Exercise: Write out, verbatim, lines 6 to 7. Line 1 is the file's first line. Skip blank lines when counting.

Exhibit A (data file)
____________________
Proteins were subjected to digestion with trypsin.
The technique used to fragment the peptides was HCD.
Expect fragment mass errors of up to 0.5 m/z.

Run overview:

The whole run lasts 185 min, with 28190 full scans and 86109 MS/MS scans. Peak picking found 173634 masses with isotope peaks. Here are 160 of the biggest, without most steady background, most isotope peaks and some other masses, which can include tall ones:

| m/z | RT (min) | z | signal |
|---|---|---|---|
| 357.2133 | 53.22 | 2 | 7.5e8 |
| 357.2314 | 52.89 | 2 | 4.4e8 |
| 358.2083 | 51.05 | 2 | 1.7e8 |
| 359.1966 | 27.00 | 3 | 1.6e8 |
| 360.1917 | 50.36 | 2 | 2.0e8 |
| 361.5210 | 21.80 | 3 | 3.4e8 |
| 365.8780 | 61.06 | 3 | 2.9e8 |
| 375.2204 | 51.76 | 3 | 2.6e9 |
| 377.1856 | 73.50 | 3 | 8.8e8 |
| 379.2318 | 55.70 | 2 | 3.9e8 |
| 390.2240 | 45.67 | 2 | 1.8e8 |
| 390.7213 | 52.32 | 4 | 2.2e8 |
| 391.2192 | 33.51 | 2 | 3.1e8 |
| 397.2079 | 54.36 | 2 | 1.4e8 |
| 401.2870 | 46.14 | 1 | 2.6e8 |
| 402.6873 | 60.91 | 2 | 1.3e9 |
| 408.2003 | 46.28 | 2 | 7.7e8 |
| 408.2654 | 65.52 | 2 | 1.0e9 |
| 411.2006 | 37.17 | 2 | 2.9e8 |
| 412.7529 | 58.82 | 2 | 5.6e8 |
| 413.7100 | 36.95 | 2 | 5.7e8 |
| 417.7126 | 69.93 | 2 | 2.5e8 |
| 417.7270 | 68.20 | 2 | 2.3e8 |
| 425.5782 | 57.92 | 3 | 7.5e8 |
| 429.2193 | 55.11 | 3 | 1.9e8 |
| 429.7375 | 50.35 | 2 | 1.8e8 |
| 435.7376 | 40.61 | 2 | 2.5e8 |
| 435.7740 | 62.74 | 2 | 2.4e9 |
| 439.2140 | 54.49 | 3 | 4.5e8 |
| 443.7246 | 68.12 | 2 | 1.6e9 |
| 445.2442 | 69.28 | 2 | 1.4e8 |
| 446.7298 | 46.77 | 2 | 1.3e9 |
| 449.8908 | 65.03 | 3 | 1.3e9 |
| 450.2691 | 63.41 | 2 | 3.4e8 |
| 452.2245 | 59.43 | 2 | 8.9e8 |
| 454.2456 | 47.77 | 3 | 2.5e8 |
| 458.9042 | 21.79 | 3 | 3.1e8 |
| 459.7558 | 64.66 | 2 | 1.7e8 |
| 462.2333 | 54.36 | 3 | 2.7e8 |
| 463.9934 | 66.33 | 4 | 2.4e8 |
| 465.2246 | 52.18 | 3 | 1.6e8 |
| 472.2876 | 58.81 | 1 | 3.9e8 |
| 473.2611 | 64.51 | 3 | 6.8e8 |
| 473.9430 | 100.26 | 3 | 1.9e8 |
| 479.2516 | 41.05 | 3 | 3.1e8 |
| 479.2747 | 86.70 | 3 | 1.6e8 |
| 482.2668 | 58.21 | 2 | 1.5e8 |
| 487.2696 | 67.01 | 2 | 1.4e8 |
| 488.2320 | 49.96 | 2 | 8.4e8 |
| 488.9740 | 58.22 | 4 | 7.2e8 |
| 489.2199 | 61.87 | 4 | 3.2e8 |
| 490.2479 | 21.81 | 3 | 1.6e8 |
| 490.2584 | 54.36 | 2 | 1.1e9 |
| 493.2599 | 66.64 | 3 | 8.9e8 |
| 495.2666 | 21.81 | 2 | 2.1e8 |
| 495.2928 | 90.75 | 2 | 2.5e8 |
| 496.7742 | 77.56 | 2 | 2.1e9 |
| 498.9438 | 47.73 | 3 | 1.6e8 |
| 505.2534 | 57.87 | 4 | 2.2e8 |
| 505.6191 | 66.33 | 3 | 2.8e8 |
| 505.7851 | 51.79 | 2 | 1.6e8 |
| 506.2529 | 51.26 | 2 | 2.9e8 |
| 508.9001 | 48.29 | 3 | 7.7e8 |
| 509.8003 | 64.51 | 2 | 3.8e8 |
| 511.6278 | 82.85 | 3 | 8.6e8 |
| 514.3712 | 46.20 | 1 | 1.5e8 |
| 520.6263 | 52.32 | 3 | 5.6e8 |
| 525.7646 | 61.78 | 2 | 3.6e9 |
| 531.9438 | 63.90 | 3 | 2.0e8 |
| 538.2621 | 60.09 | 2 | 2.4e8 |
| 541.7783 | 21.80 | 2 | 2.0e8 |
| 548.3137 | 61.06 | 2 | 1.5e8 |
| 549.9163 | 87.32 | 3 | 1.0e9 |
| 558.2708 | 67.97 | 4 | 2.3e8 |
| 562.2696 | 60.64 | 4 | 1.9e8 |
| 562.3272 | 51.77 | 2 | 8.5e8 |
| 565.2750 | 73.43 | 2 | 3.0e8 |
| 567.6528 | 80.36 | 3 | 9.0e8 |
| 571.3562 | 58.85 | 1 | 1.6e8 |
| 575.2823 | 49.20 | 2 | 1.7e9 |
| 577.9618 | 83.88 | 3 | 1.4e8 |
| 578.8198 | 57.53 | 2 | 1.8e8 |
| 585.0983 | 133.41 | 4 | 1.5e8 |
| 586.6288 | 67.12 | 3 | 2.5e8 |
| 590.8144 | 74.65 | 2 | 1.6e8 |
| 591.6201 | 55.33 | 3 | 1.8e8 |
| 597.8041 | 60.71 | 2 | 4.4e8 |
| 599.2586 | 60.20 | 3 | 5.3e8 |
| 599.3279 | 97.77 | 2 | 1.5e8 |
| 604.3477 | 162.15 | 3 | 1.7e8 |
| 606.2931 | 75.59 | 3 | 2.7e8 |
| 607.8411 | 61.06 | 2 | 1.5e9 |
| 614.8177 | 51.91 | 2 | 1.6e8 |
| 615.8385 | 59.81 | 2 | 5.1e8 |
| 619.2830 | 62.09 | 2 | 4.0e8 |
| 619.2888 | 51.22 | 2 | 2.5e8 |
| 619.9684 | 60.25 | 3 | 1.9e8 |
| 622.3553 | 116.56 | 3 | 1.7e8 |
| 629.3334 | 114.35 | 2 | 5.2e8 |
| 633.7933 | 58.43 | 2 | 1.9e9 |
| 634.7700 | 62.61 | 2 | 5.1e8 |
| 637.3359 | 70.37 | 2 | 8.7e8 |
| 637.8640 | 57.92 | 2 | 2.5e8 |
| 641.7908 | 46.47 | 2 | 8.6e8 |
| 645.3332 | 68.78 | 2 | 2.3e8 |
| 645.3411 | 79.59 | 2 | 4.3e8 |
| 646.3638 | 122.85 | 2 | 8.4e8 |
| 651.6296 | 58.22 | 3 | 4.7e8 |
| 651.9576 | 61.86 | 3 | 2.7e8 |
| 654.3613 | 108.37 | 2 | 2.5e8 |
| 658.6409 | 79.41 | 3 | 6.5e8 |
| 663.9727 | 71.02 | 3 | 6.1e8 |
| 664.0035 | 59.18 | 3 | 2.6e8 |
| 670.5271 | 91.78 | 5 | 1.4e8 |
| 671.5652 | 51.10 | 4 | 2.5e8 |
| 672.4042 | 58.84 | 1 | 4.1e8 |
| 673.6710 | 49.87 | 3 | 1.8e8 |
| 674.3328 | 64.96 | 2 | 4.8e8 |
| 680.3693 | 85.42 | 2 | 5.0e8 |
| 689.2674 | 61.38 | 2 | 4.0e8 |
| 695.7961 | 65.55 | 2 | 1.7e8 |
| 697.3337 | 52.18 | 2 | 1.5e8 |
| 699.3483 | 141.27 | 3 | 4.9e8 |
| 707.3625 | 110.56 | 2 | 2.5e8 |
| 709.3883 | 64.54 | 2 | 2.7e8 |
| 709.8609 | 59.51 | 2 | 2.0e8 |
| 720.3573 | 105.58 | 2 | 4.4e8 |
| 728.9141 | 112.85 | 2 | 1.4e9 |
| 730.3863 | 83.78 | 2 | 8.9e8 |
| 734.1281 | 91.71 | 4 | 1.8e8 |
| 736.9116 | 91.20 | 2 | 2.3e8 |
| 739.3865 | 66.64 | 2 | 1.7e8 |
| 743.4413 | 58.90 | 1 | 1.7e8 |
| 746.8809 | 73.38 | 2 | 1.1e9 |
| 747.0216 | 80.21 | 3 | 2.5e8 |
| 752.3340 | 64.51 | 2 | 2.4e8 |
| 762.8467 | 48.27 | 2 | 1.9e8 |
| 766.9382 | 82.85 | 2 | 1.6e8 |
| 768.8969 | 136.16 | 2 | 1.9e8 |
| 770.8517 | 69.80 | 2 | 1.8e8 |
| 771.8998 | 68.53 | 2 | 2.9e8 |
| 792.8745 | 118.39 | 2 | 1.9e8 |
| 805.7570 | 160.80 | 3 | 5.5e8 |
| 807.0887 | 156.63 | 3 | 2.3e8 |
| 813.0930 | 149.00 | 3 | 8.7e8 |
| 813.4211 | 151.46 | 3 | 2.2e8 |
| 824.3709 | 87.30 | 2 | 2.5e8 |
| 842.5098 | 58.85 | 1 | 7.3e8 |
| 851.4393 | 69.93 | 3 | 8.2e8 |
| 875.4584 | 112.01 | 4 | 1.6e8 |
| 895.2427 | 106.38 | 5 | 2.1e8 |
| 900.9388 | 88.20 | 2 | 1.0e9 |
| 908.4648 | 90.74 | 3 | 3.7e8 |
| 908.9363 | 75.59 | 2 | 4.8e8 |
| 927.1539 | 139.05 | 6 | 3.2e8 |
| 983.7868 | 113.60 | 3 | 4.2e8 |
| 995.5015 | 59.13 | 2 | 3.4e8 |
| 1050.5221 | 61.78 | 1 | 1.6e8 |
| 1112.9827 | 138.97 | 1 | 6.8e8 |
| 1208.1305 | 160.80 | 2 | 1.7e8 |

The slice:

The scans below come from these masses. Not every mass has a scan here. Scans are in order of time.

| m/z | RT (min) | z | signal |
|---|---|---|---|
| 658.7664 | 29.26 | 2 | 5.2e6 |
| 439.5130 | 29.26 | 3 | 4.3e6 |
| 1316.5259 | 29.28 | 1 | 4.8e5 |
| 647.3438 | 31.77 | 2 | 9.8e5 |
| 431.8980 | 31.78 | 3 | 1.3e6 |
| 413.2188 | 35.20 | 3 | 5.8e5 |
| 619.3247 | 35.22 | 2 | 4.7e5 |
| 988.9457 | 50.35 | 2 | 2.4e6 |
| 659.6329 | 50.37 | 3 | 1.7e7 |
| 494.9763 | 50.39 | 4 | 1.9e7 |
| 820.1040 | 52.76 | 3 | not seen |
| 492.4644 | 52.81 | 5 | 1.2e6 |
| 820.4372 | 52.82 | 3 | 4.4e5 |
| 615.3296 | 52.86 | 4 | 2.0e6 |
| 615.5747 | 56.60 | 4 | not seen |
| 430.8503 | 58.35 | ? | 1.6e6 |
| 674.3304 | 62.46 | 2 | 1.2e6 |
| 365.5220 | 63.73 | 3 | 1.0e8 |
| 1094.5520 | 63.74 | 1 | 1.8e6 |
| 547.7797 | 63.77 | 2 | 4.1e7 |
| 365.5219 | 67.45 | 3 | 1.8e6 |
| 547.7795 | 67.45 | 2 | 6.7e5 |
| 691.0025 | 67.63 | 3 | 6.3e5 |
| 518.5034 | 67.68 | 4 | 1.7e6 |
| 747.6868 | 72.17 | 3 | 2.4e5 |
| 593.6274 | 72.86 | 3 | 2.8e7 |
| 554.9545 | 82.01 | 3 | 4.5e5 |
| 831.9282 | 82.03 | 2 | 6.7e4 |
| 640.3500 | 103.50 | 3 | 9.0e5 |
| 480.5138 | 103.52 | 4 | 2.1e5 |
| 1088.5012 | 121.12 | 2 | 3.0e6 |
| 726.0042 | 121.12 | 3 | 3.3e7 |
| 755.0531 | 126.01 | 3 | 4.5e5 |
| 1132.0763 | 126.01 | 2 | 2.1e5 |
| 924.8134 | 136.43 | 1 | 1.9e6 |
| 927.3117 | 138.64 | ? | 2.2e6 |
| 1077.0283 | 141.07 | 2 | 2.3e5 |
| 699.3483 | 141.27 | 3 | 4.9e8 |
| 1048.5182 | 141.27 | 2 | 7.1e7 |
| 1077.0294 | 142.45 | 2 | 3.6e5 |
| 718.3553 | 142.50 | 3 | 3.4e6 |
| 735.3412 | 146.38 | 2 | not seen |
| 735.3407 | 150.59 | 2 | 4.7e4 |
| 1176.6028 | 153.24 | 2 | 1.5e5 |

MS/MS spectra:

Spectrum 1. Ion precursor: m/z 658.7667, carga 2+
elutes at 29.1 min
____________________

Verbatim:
| m/z | RT (min) | z | signal |
|---|---|---|---|